Today, Ethan and Shelby are discussing Young Avengers 8, originally released July 24th, 2013.
Ethan: Comics love to play with the idea of the parallel universe. As we grow in our understanding of the world and our galactic context, human nature still seems to gravitate towards the mystical Unknown. At the end of the day, we don’t always like feeling like we understand everything. We like horizons, unexplored places, whether it’s the vast, unplumbed expanses of the ocean floor or the weird, extreme, unvisited zones where black holes gobble up entire stars. So it makes sense that when given half an excuse, author Kieron Gillen and artists Jamie McKelvie and Mike Norton take us on a whirlwind tour through alternate realities full of bird-people, dead gods, and flying taxis. Young Avengers #8 takes as its setting the ancient and eternal game of wondering “what if?” while serving up it’s signature fare of hilarious teenage dialogue and angst.
The Young Avengers are sprinting through parallel dimensions, chasing the Patriot look-alike who zapped Speed in the previous issue. Most of the dimensions they pass through are nightmares, but they manage to take a break from the horror by stopping in on Earth-212 for Korean barbeque. When they resume their chase, their first stop is a post-apocalyptic Earth that was seized by an alternate-reality Noh-Varr as the capital of the Kree empire (world domination by Noh-Varr is a common theme across several realities). When a bevvy of Exterminatrixes show up (“Exterminatrices” for you Latin language lovers), they flee to a dimension full of adorable, four-eared, Furby-Gremlin hybrids. Still following the trail, they drop into a white-walled world of flat, square planes which turns out to be the home-dimension of “Mother,” the parasitic entity that brainwashed their parents. Miss America does her thing, kicking them into the next dimension, but the portal closes before Teddy and David can follow. While the rest of the gang take stock of their latest surroundings (which includes Loki’s BFF/arch-nemisis, Leah) Teddy and David look for a way out of Mother’s world. That’s about it for that issue! Not much else to say. Oh, except that one panel at the very end, the one where Prodigy kisses Teddy on the mouth.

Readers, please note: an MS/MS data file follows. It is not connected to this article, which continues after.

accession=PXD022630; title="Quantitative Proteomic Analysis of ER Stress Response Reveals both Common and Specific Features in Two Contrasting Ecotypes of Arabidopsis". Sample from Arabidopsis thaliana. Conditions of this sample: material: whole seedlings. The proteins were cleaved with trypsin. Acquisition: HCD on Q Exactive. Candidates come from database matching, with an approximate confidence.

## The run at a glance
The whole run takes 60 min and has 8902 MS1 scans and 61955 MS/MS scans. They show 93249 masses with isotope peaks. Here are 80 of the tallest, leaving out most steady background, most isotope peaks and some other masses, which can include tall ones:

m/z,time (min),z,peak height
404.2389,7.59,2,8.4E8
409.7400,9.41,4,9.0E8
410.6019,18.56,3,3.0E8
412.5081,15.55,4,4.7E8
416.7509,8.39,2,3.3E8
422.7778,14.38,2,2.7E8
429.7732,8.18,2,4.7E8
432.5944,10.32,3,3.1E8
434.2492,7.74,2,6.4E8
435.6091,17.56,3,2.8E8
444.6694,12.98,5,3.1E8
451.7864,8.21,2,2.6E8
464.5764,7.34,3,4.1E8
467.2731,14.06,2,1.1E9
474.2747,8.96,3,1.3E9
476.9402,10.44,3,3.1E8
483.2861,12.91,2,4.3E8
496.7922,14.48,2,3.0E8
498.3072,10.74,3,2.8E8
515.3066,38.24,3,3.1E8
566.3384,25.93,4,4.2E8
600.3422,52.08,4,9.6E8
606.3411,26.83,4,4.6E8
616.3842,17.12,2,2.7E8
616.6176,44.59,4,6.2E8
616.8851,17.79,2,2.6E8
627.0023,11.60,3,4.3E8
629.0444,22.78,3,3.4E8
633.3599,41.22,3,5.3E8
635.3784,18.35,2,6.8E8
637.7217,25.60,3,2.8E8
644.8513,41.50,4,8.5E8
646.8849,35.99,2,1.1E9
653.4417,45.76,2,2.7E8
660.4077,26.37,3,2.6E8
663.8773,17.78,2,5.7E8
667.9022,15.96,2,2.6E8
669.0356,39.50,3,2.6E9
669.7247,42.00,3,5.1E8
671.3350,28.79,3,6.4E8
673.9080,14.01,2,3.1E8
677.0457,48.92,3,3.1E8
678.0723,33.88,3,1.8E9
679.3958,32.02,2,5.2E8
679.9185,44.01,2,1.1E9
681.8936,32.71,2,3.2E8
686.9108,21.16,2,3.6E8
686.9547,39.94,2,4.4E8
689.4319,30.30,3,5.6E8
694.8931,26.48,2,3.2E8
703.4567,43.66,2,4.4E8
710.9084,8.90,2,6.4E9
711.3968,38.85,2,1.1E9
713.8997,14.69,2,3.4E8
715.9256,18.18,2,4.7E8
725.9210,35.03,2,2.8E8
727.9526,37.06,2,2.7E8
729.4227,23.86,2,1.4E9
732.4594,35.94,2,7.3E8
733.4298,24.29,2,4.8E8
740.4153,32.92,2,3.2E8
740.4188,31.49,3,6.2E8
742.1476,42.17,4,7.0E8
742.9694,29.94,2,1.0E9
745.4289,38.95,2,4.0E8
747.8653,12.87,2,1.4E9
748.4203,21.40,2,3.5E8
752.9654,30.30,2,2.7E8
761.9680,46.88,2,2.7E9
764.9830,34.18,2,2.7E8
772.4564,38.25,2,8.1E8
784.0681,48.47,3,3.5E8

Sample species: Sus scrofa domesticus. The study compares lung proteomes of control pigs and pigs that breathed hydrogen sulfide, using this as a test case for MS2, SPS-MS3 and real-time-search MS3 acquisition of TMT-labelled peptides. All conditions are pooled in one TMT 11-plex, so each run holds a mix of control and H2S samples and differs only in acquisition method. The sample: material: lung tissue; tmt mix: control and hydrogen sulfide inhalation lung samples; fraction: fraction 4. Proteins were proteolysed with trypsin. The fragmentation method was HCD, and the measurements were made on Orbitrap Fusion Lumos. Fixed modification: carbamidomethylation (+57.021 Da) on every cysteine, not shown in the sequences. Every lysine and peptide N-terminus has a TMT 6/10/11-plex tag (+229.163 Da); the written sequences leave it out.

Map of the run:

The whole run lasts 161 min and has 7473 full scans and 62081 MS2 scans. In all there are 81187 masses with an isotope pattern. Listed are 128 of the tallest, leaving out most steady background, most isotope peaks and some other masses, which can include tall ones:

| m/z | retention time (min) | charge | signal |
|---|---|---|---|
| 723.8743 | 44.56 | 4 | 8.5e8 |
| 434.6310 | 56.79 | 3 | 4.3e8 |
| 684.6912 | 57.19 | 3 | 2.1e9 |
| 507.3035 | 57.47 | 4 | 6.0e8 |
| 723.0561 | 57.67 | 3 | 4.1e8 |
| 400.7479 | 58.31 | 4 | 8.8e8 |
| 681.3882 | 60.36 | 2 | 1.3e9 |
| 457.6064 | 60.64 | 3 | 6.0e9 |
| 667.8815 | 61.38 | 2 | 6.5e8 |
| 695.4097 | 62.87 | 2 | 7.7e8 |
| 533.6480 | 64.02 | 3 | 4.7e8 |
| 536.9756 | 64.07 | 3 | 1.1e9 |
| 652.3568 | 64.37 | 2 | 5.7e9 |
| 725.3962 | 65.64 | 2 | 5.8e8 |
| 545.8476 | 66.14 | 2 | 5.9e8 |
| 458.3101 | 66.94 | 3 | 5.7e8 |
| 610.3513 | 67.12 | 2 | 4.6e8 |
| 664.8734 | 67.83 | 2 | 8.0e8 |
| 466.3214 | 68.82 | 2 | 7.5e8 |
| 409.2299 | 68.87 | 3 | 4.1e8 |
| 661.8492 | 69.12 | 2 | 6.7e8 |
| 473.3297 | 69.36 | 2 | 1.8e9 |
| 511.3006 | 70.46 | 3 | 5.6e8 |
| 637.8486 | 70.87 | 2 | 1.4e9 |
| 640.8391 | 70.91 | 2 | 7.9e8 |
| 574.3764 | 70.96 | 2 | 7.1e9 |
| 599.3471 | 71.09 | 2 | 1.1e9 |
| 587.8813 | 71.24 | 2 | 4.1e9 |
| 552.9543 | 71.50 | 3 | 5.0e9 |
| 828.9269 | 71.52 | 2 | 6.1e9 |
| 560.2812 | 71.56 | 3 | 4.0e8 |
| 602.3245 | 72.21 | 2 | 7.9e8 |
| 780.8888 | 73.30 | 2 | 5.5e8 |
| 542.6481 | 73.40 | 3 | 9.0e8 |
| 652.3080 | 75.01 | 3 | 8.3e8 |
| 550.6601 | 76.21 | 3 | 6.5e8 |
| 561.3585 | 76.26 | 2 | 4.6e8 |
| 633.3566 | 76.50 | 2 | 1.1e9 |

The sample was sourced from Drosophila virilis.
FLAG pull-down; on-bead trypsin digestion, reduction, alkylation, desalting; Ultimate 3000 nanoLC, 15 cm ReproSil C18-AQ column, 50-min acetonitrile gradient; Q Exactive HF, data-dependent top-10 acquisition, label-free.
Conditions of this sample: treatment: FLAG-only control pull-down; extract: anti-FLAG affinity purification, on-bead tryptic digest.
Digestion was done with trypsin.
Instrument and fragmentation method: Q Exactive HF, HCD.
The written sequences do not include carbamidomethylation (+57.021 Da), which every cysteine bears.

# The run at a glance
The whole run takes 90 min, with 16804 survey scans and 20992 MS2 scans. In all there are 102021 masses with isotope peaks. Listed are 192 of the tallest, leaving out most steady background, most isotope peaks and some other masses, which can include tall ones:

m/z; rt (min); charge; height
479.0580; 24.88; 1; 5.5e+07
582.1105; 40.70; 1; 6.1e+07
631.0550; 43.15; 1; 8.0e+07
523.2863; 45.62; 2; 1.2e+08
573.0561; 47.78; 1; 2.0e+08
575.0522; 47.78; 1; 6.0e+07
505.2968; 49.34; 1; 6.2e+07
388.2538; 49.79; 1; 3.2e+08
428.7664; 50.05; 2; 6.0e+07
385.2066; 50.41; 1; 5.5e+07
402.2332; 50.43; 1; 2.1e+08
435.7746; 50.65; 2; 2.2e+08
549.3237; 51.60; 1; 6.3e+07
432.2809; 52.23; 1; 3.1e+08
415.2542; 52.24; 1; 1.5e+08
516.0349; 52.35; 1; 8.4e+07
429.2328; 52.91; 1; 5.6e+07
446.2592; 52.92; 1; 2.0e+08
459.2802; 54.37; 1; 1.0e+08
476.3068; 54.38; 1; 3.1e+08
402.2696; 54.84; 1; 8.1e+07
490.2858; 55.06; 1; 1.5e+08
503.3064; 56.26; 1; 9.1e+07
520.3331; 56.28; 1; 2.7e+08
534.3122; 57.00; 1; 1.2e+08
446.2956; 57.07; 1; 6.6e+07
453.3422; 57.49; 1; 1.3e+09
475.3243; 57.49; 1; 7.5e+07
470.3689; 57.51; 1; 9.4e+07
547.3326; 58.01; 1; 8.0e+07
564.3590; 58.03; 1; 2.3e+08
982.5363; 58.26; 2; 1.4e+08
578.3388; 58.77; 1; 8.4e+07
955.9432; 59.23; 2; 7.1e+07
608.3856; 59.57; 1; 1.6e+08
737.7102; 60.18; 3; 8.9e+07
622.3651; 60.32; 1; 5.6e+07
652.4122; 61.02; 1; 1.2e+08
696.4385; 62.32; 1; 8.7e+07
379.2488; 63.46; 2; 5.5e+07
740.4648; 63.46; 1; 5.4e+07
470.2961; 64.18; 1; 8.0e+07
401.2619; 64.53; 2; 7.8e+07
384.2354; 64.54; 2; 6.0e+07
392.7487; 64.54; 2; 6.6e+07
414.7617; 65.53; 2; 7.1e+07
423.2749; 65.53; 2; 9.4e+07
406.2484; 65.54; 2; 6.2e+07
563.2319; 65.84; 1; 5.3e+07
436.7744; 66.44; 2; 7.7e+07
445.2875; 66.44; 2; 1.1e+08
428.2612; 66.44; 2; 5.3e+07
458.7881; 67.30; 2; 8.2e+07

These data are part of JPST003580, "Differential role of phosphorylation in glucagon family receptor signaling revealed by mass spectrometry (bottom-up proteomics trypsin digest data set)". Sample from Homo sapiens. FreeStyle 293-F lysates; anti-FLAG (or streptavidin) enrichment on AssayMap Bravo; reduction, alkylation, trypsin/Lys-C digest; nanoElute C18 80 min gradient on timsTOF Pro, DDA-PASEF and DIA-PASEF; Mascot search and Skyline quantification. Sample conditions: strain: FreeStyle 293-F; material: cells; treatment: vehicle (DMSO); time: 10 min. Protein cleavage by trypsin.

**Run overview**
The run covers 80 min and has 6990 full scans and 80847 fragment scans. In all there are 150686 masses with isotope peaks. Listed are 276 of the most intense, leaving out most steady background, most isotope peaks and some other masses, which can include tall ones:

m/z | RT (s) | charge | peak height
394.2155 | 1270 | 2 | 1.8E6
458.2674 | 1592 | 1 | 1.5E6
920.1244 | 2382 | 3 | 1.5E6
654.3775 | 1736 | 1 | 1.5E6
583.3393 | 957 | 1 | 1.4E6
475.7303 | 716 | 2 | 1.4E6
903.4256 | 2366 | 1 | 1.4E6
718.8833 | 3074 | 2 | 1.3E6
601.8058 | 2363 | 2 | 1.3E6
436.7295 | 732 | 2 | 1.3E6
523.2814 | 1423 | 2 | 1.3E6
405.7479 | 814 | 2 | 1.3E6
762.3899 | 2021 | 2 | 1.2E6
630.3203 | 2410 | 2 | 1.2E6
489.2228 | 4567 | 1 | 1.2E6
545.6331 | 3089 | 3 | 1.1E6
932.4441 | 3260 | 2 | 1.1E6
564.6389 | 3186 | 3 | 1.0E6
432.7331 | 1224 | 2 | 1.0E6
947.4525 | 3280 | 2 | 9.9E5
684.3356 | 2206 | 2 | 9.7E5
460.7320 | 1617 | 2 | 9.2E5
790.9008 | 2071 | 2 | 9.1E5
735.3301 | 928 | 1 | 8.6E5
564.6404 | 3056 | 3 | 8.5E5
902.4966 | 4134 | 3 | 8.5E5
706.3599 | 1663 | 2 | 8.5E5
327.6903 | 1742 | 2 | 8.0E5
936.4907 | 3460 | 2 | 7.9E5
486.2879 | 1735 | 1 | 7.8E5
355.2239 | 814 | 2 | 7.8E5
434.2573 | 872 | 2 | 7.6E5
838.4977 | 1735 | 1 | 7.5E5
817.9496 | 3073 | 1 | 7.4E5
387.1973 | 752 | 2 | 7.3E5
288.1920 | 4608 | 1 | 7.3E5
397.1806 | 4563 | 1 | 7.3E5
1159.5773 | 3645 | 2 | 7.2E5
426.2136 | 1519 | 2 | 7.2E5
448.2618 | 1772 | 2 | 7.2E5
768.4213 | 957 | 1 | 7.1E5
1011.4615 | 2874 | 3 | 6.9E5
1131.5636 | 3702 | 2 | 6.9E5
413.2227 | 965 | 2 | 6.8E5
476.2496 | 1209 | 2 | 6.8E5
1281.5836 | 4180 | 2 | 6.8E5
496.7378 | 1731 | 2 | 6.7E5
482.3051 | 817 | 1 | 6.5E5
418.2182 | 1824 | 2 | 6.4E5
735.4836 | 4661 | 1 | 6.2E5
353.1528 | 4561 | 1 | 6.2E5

As much as I’d prefer not to begin with the ending, it’s a little distracting, so let’s tackle that first.
Mainly, I’m confused. David knows that Teddy’s in a happy relationship with Billy. David is not typically the kind of jerk that goes around macking on other people’s significant others. Finally, RIGHT before this scene, David admitted that the reason he isn’t good at magic is because it’s based on irrationality, and he’s “never been much good at [irrationality].” While the issue seems to be pointing us towards thinking that it’s kind of a “don’t want any regrets if we die here” kind of move, I’m inclined to think that Prodigy has a non-romantic good reason for doing what he did. For the life of me, I can’t think of how this would be a tactical move to get them out of danger, but given the aforementioned reasons it feels like there might be. As I’ve admitted before, though, I’m a rotten guesser, so we’ll just have to wait and see what the hell is going on.